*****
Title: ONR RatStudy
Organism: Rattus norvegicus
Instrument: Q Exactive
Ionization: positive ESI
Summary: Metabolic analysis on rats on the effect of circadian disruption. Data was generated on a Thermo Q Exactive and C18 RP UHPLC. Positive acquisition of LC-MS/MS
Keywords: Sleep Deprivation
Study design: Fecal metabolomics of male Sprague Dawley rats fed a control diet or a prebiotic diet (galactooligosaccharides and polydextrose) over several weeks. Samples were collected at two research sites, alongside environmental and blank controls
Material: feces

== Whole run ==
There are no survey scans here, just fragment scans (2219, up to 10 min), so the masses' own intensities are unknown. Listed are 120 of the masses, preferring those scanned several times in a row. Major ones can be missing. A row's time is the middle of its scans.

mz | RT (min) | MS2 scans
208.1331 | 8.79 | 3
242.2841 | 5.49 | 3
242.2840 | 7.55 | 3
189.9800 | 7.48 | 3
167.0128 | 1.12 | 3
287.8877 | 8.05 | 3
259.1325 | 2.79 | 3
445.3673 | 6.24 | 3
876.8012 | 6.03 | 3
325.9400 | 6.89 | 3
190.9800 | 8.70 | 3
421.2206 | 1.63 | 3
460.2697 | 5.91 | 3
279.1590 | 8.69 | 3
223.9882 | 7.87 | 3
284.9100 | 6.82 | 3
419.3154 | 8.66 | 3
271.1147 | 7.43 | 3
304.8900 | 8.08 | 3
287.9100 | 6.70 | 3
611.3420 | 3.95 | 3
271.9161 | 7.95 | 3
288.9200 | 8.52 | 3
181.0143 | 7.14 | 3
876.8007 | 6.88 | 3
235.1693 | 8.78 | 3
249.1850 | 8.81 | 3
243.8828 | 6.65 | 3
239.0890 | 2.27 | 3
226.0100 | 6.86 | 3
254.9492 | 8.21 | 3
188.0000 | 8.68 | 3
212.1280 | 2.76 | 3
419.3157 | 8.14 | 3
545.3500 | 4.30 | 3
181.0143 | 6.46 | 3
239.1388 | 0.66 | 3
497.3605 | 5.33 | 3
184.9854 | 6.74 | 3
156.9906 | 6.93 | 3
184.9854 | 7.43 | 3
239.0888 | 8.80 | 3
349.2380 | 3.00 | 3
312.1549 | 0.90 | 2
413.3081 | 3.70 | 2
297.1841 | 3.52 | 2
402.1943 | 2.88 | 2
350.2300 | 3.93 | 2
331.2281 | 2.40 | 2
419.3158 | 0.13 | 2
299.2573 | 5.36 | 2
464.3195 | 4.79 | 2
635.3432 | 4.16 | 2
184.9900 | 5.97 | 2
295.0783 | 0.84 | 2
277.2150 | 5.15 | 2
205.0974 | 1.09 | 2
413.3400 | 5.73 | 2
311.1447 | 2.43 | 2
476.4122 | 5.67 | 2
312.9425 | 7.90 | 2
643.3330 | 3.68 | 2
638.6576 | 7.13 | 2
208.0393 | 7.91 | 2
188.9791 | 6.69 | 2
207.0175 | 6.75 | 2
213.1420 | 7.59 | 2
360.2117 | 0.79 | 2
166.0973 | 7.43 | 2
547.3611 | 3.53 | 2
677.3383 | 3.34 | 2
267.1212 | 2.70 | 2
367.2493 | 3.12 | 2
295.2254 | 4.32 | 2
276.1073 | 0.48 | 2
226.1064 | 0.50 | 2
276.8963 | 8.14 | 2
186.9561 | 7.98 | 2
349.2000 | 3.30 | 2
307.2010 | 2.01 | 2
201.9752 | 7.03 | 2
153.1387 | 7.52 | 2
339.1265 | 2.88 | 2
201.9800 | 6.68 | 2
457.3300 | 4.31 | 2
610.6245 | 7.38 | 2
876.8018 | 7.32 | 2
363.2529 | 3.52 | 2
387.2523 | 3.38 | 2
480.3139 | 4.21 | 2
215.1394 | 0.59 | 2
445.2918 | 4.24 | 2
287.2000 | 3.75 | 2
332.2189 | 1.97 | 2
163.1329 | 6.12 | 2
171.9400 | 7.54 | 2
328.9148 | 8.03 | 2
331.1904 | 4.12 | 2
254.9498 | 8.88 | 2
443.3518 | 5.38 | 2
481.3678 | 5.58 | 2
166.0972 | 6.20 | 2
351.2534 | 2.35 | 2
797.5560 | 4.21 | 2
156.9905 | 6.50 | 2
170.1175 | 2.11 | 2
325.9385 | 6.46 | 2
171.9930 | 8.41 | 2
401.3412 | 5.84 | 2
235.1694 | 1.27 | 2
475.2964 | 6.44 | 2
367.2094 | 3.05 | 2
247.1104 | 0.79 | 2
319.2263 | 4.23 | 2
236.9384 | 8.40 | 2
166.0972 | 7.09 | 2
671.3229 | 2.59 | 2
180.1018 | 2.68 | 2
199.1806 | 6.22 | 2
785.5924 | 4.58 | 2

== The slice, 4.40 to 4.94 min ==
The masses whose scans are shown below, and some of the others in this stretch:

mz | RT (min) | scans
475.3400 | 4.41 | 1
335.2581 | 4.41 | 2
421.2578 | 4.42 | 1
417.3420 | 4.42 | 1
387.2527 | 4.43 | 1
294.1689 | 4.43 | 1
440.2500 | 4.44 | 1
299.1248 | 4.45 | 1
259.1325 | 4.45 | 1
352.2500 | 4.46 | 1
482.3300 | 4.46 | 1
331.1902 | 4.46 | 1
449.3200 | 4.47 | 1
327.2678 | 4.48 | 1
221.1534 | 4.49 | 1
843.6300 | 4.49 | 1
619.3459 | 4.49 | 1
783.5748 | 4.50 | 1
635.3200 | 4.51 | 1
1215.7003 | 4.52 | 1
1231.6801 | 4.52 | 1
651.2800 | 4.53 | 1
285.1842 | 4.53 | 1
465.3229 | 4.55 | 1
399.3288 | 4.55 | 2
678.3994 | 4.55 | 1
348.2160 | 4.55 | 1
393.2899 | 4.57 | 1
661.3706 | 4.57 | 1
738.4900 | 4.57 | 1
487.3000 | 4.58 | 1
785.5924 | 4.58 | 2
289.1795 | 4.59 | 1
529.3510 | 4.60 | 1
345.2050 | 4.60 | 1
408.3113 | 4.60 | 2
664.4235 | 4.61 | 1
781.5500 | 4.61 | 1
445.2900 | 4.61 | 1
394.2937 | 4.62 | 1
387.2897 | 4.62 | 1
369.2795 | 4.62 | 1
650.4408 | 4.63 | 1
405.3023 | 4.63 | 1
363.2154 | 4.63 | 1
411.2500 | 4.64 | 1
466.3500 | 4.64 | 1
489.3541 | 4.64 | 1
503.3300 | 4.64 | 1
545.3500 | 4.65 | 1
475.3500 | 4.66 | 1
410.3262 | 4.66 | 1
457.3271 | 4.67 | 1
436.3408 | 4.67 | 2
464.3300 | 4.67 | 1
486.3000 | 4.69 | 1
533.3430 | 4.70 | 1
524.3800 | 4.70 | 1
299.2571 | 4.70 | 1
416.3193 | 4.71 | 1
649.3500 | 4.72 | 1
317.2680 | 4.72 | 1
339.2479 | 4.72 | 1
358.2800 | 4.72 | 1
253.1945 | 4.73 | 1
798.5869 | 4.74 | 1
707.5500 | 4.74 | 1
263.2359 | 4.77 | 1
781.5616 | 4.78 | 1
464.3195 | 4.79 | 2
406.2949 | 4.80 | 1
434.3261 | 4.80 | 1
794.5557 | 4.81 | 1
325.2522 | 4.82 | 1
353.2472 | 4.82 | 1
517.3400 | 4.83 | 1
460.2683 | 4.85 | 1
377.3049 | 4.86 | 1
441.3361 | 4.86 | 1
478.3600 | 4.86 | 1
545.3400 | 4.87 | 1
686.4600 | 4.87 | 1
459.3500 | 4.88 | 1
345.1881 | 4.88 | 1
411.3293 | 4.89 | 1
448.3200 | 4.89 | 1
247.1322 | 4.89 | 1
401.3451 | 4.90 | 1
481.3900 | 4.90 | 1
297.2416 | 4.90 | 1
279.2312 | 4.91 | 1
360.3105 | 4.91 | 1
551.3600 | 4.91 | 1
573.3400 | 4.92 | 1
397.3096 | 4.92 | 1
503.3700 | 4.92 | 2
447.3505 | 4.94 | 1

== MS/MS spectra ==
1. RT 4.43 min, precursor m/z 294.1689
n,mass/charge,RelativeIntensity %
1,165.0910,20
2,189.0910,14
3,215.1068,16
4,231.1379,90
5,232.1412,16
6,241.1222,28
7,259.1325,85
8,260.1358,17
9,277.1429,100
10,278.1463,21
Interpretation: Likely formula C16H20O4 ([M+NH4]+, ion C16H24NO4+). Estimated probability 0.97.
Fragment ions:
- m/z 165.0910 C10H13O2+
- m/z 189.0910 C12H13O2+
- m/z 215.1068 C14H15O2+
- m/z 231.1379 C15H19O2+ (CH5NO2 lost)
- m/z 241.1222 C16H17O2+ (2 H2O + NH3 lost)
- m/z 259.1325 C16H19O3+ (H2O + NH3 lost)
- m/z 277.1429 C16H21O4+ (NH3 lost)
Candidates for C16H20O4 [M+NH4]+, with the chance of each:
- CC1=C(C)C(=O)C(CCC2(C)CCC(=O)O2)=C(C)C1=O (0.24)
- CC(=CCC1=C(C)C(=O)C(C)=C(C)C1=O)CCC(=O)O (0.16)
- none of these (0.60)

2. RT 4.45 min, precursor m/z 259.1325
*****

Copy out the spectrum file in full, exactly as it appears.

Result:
Title: ONR RatStudy
Organism: Rattus norvegicus
Instrument: Q Exactive
Ionization: positive ESI
Summary: Metabolic analysis on rats on the effect of circadian disruption. Data was generated on a Thermo Q Exactive and C18 RP UHPLC. Positive acquisition of LC-MS/MS
Keywords: Sleep Deprivation
Study design: Fecal metabolomics of male Sprague Dawley rats fed a control diet or a prebiotic diet (galactooligosaccharides and polydextrose) over several weeks. Samples were collected at two research sites, alongside environmental and blank controls
Material: feces

== Whole run ==
There are no survey scans here, just fragment scans (2219, up to 10 min), so the masses' own intensities are unknown. Listed are 120 of the masses, preferring those scanned several times in a row. Major ones can be missing. A row's time is the middle of its scans.

mz | RT (min) | MS2 scans
208.1331 | 8.79 | 3
242.2841 | 5.49 | 3
242.2840 | 7.55 | 3
189.9800 | 7.48 | 3
167.0128 | 1.12 | 3
287.8877 | 8.05 | 3
259.1325 | 2.79 | 3
445.3673 | 6.24 | 3
876.8012 | 6.03 | 3
325.9400 | 6.89 | 3
190.9800 | 8.70 | 3
421.2206 | 1.63 | 3
460.2697 | 5.91 | 3
279.1590 | 8.69 | 3
223.9882 | 7.87 | 3
284.9100 | 6.82 | 3
419.3154 | 8.66 | 3
271.1147 | 7.43 | 3
304.8900 | 8.08 | 3
287.9100 | 6.70 | 3
611.3420 | 3.95 | 3
271.9161 | 7.95 | 3
288.9200 | 8.52 | 3
181.0143 | 7.14 | 3
876.8007 | 6.88 | 3
235.1693 | 8.78 | 3
249.1850 | 8.81 | 3
243.8828 | 6.65 | 3
239.0890 | 2.27 | 3
226.0100 | 6.86 | 3
254.9492 | 8.21 | 3
188.0000 | 8.68 | 3
212.1280 | 2.76 | 3
419.3157 | 8.14 | 3
545.3500 | 4.30 | 3
181.0143 | 6.46 | 3
239.1388 | 0.66 | 3
497.3605 | 5.33 | 3
184.9854 | 6.74 | 3
156.9906 | 6.93 | 3
184.9854 | 7.43 | 3
239.0888 | 8.80 | 3
349.2380 | 3.00 | 3
312.1549 | 0.90 | 2
413.3081 | 3.70 | 2
297.1841 | 3.52 | 2
402.1943 | 2.88 | 2
350.2300 | 3.93 | 2
331.2281 | 2.40 | 2
419.3158 | 0.13 | 2
299.2573 | 5.36 | 2
464.3195 | 4.79 | 2
635.3432 | 4.16 | 2
184.9900 | 5.97 | 2
295.0783 | 0.84 | 2
277.2150 | 5.15 | 2
205.0974 | 1.09 | 2
413.3400 | 5.73 | 2
311.1447 | 2.43 | 2
476.4122 | 5.67 | 2
312.9425 | 7.90 | 2
643.3330 | 3.68 | 2
638.6576 | 7.13 | 2
208.0393 | 7.91 | 2
188.9791 | 6.69 | 2
207.0175 | 6.75 | 2
213.1420 | 7.59 | 2
360.2117 | 0.79 | 2
166.0973 | 7.43 | 2
547.3611 | 3.53 | 2
677.3383 | 3.34 | 2
267.1212 | 2.70 | 2
367.2493 | 3.12 | 2
295.2254 | 4.32 | 2
276.1073 | 0.48 | 2
226.1064 | 0.50 | 2
276.8963 | 8.14 | 2
186.9561 | 7.98 | 2
349.2000 | 3.30 | 2
307.2010 | 2.01 | 2
201.9752 | 7.03 | 2
153.1387 | 7.52 | 2
339.1265 | 2.88 | 2
201.9800 | 6.68 | 2
457.3300 | 4.31 | 2
610.6245 | 7.38 | 2
876.8018 | 7.32 | 2
363.2529 | 3.52 | 2
387.2523 | 3.38 | 2
480.3139 | 4.21 | 2
215.1394 | 0.59 | 2
445.2918 | 4.24 | 2
287.2000 | 3.75 | 2
332.2189 | 1.97 | 2
163.1329 | 6.12 | 2
171.9400 | 7.54 | 2
328.9148 | 8.03 | 2
331.1904 | 4.12 | 2
254.9498 | 8.88 | 2
443.3518 | 5.38 | 2
481.3678 | 5.58 | 2
166.0972 | 6.20 | 2
351.2534 | 2.35 | 2
797.5560 | 4.21 | 2
156.9905 | 6.50 | 2
170.1175 | 2.11 | 2
325.9385 | 6.46 | 2
171.9930 | 8.41 | 2
401.3412 | 5.84 | 2
235.1694 | 1.27 | 2
475.2964 | 6.44 | 2
367.2094 | 3.05 | 2
247.1104 | 0.79 | 2
319.2263 | 4.23 | 2
236.9384 | 8.40 | 2
166.0972 | 7.09 | 2
671.3229 | 2.59 | 2
180.1018 | 2.68 | 2
199.1806 | 6.22 | 2
785.5924 | 4.58 | 2

== The slice, 4.40 to 4.94 min ==
The masses whose scans are shown below, and some of the others in this stretch:

mz | RT (min) | scans
475.3400 | 4.41 | 1
335.2581 | 4.41 | 2
421.2578 | 4.42 | 1
417.3420 | 4.42 | 1
387.2527 | 4.43 | 1
294.1689 | 4.43 | 1
440.2500 | 4.44 | 1
299.1248 | 4.45 | 1
259.1325 | 4.45 | 1
352.2500 | 4.46 | 1
482.3300 | 4.46 | 1
331.1902 | 4.46 | 1
449.3200 | 4.47 | 1
327.2678 | 4.48 | 1
221.1534 | 4.49 | 1
843.6300 | 4.49 | 1
619.3459 | 4.49 | 1
783.5748 | 4.50 | 1
635.3200 | 4.51 | 1
1215.7003 | 4.52 | 1
1231.6801 | 4.52 | 1
651.2800 | 4.53 | 1
285.1842 | 4.53 | 1
465.3229 | 4.55 | 1
399.3288 | 4.55 | 2
678.3994 | 4.55 | 1
348.2160 | 4.55 | 1
393.2899 | 4.57 | 1
661.3706 | 4.57 | 1
738.4900 | 4.57 | 1
487.3000 | 4.58 | 1
785.5924 | 4.58 | 2
289.1795 | 4.59 | 1
529.3510 | 4.60 | 1
345.2050 | 4.60 | 1
408.3113 | 4.60 | 2
664.4235 | 4.61 | 1
781.5500 | 4.61 | 1
445.2900 | 4.61 | 1
394.2937 | 4.62 | 1
387.2897 | 4.62 | 1
369.2795 | 4.62 | 1
650.4408 | 4.63 | 1
405.3023 | 4.63 | 1
363.2154 | 4.63 | 1
411.2500 | 4.64 | 1
466.3500 | 4.64 | 1
489.3541 | 4.64 | 1
503.3300 | 4.64 | 1
545.3500 | 4.65 | 1
475.3500 | 4.66 | 1
410.3262 | 4.66 | 1
457.3271 | 4.67 | 1
436.3408 | 4.67 | 2
464.3300 | 4.67 | 1
486.3000 | 4.69 | 1
533.3430 | 4.70 | 1
524.3800 | 4.70 | 1
299.2571 | 4.70 | 1
416.3193 | 4.71 | 1
649.3500 | 4.72 | 1
317.2680 | 4.72 | 1
339.2479 | 4.72 | 1
358.2800 | 4.72 | 1
253.1945 | 4.73 | 1
798.5869 | 4.74 | 1
707.5500 | 4.74 | 1
263.2359 | 4.77 | 1
781.5616 | 4.78 | 1
464.3195 | 4.79 | 2
406.2949 | 4.80 | 1
434.3261 | 4.80 | 1
794.5557 | 4.81 | 1
325.2522 | 4.82 | 1
353.2472 | 4.82 | 1
517.3400 | 4.83 | 1
460.2683 | 4.85 | 1
377.3049 | 4.86 | 1
441.3361 | 4.86 | 1
478.3600 | 4.86 | 1
545.3400 | 4.87 | 1
686.4600 | 4.87 | 1
459.3500 | 4.88 | 1
345.1881 | 4.88 | 1
411.3293 | 4.89 | 1
448.3200 | 4.89 | 1
247.1322 | 4.89 | 1
401.3451 | 4.90 | 1
481.3900 | 4.90 | 1
297.2416 | 4.90 | 1
279.2312 | 4.91 | 1
360.3105 | 4.91 | 1
551.3600 | 4.91 | 1
573.3400 | 4.92 | 1
397.3096 | 4.92 | 1
503.3700 | 4.92 | 2
447.3505 | 4.94 | 1

== MS/MS spectra ==
1. RT 4.43 min, precursor m/z 294.1689
n,mass/charge,RelativeIntensity %
1,165.0910,20
2,189.0910,14
3,215.1068,16
4,231.1379,90
5,232.1412,16
6,241.1222,28
7,259.1325,85
8,260.1358,17
9,277.1429,100
10,278.1463,21
Interpretation: Likely formula C16H20O4 ([M+NH4]+, ion C16H24NO4+). Estimated probability 0.97.
Fragment ions:
- m/z 165.0910 C10H13O2+
- m/z 189.0910 C12H13O2+
- m/z 215.1068 C14H15O2+
- m/z 231.1379 C15H19O2+ (CH5NO2 lost)
- m/z 241.1222 C16H17O2+ (2 H2O + NH3 lost)
- m/z 259.1325 C16H19O3+ (H2O + NH3 lost)
- m/z 277.1429 C16H21O4+ (NH3 lost)
Candidates for C16H20O4 [M+NH4]+, with the chance of each:
- CC1=C(C)C(=O)C(CCC2(C)CCC(=O)O2)=C(C)C1=O (0.24)
- CC(=CCC1=C(C)C(=O)C(C)=C(C)C1=O)CCC(=O)O (0.16)
- none of these (0.60)

2. RT 4.45 min, precursor m/z 259.1325